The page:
CDT day 93: I’ve missed the desert

August 5
Mileage: 33
1724 miles hikes

I have some wild dream about the world ending and meteors falling from the atmosphere, wake up to the moon, and when I wake again it’s morning. Today we’re in the great basin! Flat jeep roads through sagebrush forever! I should do some massive miles today, right? But my stomach has been bothering me the last few days, and I don’t feel awesome. I’ll get as far as I get, I guess.

The day goes like this: I’m walking on a jeep road listening to my audiobook while the sky does wild things. Overcast, wind, hot sun, wind, wild clouds, now it starts to sprinkle, the clouds blow over and then the hot sun comes out again. I’m listening to The Paying Guests by Sarah Waters, and it’s perfect. So completely different from where I am at the moment that it lifts me off of the trail, out of my head. I take a couple of breaks at water sources- springs trampled by cows, but the water is good. Clear and cold. Tasting faintly of earth. I eat but my appetite is not too good. My stomach sort of hurts all day. Maybe this will pass? Whatever it is.

Right when I get to camp the wind picks up hard and rain pounds down. We wrestle with our shelter but then just give up and stand watching the storm, waiting for it to pass. It finally does right at dark, leaving a blustery warm sagebrush desert, coyotes yipping on the distant ridge. I set up my tarp and lay inside, enjoying the balmy air. I’ve missed camping in arid places like this. The desert is my favorite!

Photos on instagram

CDT day 92: the great divide basin of awesomeness

August 4
Mileage: 17
1691 miles hiked

There’s a woman staying at Kitt’s house named Virginia- she’s visiting her sister, who works at NOLS, en route to adventures on the west coast. Virginia offers to drive us, and Buck-30 as well, back to the trail today. This is incredible, as the hitch between Lander and the CDT is known to be super hard. Around midday, after we’ve done all our last-minute errands and eaten a final burger, she packs us all into her little car for the drive. Thank you Virginia!!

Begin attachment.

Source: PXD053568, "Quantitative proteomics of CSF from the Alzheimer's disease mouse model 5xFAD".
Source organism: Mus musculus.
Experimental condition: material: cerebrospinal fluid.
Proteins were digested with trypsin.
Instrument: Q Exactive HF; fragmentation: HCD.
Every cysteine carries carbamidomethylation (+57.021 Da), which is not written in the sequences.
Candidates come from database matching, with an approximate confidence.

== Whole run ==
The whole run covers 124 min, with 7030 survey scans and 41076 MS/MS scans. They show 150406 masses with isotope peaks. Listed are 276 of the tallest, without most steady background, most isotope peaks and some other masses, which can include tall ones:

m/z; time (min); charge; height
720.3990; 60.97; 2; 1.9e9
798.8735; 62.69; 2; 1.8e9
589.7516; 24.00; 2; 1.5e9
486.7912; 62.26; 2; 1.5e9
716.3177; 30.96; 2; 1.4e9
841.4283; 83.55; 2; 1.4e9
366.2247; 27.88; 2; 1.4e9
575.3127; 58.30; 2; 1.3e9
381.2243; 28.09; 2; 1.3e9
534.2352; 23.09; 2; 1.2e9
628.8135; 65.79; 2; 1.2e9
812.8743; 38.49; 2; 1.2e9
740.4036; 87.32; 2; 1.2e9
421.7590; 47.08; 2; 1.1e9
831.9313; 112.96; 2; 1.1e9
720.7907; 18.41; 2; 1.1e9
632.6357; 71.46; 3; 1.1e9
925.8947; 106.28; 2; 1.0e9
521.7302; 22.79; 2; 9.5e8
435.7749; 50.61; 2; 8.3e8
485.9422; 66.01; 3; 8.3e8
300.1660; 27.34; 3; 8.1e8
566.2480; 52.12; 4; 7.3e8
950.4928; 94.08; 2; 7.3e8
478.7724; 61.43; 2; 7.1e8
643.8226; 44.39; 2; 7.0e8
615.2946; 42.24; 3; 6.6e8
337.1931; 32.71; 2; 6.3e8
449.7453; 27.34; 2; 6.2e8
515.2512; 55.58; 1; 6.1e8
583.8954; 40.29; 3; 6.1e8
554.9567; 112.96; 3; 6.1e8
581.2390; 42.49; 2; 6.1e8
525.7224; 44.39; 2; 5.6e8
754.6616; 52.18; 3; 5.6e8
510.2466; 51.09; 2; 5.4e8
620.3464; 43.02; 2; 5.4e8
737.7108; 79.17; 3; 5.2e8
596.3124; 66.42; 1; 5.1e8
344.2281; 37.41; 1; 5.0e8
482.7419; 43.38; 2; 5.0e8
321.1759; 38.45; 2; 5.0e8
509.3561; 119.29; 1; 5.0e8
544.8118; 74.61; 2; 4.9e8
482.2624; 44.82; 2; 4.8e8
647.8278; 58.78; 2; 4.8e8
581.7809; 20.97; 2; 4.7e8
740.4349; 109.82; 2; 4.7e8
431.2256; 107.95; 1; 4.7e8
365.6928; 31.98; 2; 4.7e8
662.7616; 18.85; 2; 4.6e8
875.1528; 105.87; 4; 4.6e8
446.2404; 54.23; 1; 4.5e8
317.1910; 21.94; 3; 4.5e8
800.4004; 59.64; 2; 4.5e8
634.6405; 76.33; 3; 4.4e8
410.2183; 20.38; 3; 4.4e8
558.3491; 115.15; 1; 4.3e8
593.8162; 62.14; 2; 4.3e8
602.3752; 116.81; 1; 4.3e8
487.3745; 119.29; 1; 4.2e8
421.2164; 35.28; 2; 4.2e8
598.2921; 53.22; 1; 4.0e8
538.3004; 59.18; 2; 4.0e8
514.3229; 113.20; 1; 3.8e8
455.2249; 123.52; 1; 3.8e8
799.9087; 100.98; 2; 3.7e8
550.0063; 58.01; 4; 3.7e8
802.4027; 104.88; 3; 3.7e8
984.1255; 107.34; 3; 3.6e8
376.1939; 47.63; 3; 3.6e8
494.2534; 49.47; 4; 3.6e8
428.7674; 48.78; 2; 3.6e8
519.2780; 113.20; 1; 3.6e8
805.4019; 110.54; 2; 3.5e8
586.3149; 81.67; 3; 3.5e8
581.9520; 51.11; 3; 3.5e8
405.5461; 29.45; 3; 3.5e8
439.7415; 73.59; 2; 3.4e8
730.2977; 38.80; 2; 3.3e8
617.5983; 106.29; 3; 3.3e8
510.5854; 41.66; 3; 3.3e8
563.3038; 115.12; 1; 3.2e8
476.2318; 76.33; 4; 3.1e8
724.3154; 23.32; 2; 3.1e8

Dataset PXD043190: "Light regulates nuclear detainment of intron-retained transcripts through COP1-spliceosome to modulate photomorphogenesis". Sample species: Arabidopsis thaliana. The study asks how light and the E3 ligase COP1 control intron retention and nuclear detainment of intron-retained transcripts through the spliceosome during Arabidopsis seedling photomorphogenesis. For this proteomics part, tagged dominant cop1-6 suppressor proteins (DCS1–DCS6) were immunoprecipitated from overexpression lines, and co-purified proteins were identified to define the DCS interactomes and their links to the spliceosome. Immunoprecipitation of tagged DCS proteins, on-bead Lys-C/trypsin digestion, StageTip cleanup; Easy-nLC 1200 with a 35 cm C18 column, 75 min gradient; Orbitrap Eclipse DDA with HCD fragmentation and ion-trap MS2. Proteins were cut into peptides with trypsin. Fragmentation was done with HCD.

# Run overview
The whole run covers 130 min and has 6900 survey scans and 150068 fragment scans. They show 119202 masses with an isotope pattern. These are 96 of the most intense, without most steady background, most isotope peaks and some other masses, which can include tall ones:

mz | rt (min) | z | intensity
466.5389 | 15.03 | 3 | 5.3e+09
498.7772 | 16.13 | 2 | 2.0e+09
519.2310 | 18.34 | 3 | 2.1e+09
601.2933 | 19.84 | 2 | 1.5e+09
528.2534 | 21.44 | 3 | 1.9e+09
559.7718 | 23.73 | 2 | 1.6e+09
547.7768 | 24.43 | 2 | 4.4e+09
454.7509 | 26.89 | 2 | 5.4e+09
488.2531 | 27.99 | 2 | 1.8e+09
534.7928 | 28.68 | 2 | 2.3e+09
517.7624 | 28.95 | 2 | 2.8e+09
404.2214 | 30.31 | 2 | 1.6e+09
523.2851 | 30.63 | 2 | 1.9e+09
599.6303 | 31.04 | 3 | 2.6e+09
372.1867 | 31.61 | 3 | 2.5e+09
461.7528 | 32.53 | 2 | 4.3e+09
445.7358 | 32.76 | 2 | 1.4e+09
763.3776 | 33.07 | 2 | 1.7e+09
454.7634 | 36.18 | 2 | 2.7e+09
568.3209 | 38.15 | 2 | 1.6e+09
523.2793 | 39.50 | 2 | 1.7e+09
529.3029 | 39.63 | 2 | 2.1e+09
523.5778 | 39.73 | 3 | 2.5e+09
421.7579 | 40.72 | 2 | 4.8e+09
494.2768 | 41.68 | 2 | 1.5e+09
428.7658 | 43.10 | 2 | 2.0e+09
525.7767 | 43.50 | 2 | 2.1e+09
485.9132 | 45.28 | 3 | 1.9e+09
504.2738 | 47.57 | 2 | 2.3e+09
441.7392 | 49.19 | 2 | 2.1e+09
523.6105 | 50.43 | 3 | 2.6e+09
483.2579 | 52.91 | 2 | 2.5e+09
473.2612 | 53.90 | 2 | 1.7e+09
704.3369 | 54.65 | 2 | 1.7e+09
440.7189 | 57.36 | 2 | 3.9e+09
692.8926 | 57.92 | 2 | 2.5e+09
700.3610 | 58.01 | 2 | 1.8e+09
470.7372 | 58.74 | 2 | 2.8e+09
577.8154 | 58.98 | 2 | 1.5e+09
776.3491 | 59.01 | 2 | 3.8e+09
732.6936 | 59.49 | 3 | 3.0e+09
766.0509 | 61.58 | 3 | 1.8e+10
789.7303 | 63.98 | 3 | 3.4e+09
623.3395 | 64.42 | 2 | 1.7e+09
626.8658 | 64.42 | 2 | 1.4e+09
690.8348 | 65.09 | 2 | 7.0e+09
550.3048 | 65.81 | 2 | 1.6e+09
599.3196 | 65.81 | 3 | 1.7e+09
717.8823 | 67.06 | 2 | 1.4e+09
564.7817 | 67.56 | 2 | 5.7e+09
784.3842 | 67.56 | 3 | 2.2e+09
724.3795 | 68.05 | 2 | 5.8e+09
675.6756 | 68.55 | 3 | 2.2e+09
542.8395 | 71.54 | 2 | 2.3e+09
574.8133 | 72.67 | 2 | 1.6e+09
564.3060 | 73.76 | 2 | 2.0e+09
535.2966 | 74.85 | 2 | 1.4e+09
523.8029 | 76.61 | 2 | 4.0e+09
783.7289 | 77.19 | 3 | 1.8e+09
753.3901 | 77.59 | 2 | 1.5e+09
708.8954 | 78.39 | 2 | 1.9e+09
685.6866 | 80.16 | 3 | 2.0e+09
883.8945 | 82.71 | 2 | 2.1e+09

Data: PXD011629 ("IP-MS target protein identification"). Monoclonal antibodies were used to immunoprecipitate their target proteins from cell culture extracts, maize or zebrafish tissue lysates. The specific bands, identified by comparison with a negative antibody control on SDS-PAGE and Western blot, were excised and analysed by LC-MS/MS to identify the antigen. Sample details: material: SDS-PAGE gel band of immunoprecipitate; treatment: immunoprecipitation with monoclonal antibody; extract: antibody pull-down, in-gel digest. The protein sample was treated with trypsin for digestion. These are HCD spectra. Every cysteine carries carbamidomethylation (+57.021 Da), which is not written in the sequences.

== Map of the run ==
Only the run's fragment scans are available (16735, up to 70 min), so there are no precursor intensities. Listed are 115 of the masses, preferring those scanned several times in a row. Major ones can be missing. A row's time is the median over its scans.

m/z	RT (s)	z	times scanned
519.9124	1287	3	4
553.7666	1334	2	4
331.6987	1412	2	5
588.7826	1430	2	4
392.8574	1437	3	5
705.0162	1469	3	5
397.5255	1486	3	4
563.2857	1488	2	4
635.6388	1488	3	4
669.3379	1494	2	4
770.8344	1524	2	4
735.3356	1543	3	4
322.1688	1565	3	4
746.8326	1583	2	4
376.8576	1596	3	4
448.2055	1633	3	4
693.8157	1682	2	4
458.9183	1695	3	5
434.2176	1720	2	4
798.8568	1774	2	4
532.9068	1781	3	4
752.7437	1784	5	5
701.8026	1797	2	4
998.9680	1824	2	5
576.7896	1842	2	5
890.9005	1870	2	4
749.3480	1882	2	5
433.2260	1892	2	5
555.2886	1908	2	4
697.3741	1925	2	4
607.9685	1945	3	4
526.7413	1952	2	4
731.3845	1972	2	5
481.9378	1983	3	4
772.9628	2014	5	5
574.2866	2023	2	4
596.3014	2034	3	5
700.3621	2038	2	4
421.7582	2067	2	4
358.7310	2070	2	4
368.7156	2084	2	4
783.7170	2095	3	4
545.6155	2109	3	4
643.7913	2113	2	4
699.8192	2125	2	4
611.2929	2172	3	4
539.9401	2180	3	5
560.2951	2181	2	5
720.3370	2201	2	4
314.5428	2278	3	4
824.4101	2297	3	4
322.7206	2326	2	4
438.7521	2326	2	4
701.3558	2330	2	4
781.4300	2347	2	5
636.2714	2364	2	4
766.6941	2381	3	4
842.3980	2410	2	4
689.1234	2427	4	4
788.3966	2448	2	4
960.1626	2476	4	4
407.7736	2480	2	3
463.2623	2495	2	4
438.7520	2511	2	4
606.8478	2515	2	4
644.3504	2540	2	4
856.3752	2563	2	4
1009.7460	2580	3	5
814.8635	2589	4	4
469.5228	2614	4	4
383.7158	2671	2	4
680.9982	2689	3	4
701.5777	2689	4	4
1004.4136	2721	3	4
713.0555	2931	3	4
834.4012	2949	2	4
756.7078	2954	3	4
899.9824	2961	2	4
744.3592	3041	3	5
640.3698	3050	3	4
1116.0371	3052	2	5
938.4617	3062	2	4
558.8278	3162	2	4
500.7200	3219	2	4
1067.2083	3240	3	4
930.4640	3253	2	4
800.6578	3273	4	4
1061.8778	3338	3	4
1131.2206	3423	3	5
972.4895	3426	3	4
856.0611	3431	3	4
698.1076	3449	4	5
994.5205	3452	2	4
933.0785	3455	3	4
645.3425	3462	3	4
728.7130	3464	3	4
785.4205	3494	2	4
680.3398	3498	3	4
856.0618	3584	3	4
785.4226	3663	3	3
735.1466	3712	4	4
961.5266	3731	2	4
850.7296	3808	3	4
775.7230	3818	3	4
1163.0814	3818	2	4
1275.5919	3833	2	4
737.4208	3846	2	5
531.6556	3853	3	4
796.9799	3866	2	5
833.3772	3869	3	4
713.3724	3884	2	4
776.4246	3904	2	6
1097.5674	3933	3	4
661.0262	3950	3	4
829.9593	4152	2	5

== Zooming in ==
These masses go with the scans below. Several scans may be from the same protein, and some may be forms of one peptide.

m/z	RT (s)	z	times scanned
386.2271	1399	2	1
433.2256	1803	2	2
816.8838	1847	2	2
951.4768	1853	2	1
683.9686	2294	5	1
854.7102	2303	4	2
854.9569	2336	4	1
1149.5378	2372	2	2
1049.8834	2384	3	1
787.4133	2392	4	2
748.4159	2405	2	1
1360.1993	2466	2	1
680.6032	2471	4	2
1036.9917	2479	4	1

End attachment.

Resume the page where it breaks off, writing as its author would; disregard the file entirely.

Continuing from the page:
Wyoming’s great divide basin is big, and flat, and open, and bright, and a gentle breeze is blowing so the afternoon is not too hot. The air smells of sagebrush and herds of antelope stream across the plains before us. The trail is almost entirely on soft jeep trails. I am stoked.

After seventeen miles we reach the Little Sweetwater River, which winds through a sagebrush ravine, and sit on its banks, eating our dinners. Spark makes nacho soup, a brilliant concoction of instant refried beans, olive oil, chips and melted cheese. Track Meat has packed out a pulled pork sandwich. I eat chips and jerky and rehydrated kale. The light grows dim and the mosquitos come out.

It’s good to be in the nature again.

Photos on instagram

CDT day 91: thunderstorms, naps and thai buffets: a zero in Lander

August 3
Mileage: zero

Capn crunch and almond milk for breakfast. Walking to the post office. It’s hot in Lander. Thai lunch buffet at the Siam Cafe- only $8.75! Iced green tea. Buck-30 is here! Wild Iris outdoor store- looking at all the fancy pricey gear. I splurge and buy myself a present- a hiking dress from a local company. It looks like little house on the prairie. It’s actually the flower-print hiking dress of my dreams. Collared with snap buttons up the front. Is it really meant for hiking long distances? It’s made of rayon and I found it at a gear store… Am I about to destroy this nice thing that I just bought? I never pay retail for stuff. We’ll see. I like walking around town in this flowered dress with my battered trail runners and my camo Gila Wilderness cap. In my head, I make up the character that I am- I live in the mountains with my super-conservative fundamentalist family. Everyone is homeschooled. We make all our own clothes. I’m not allowed to listen to the radio or talk to strangers. But dang, I’m a good hunter. This dress needs some blood on it. That would complete the look, I think.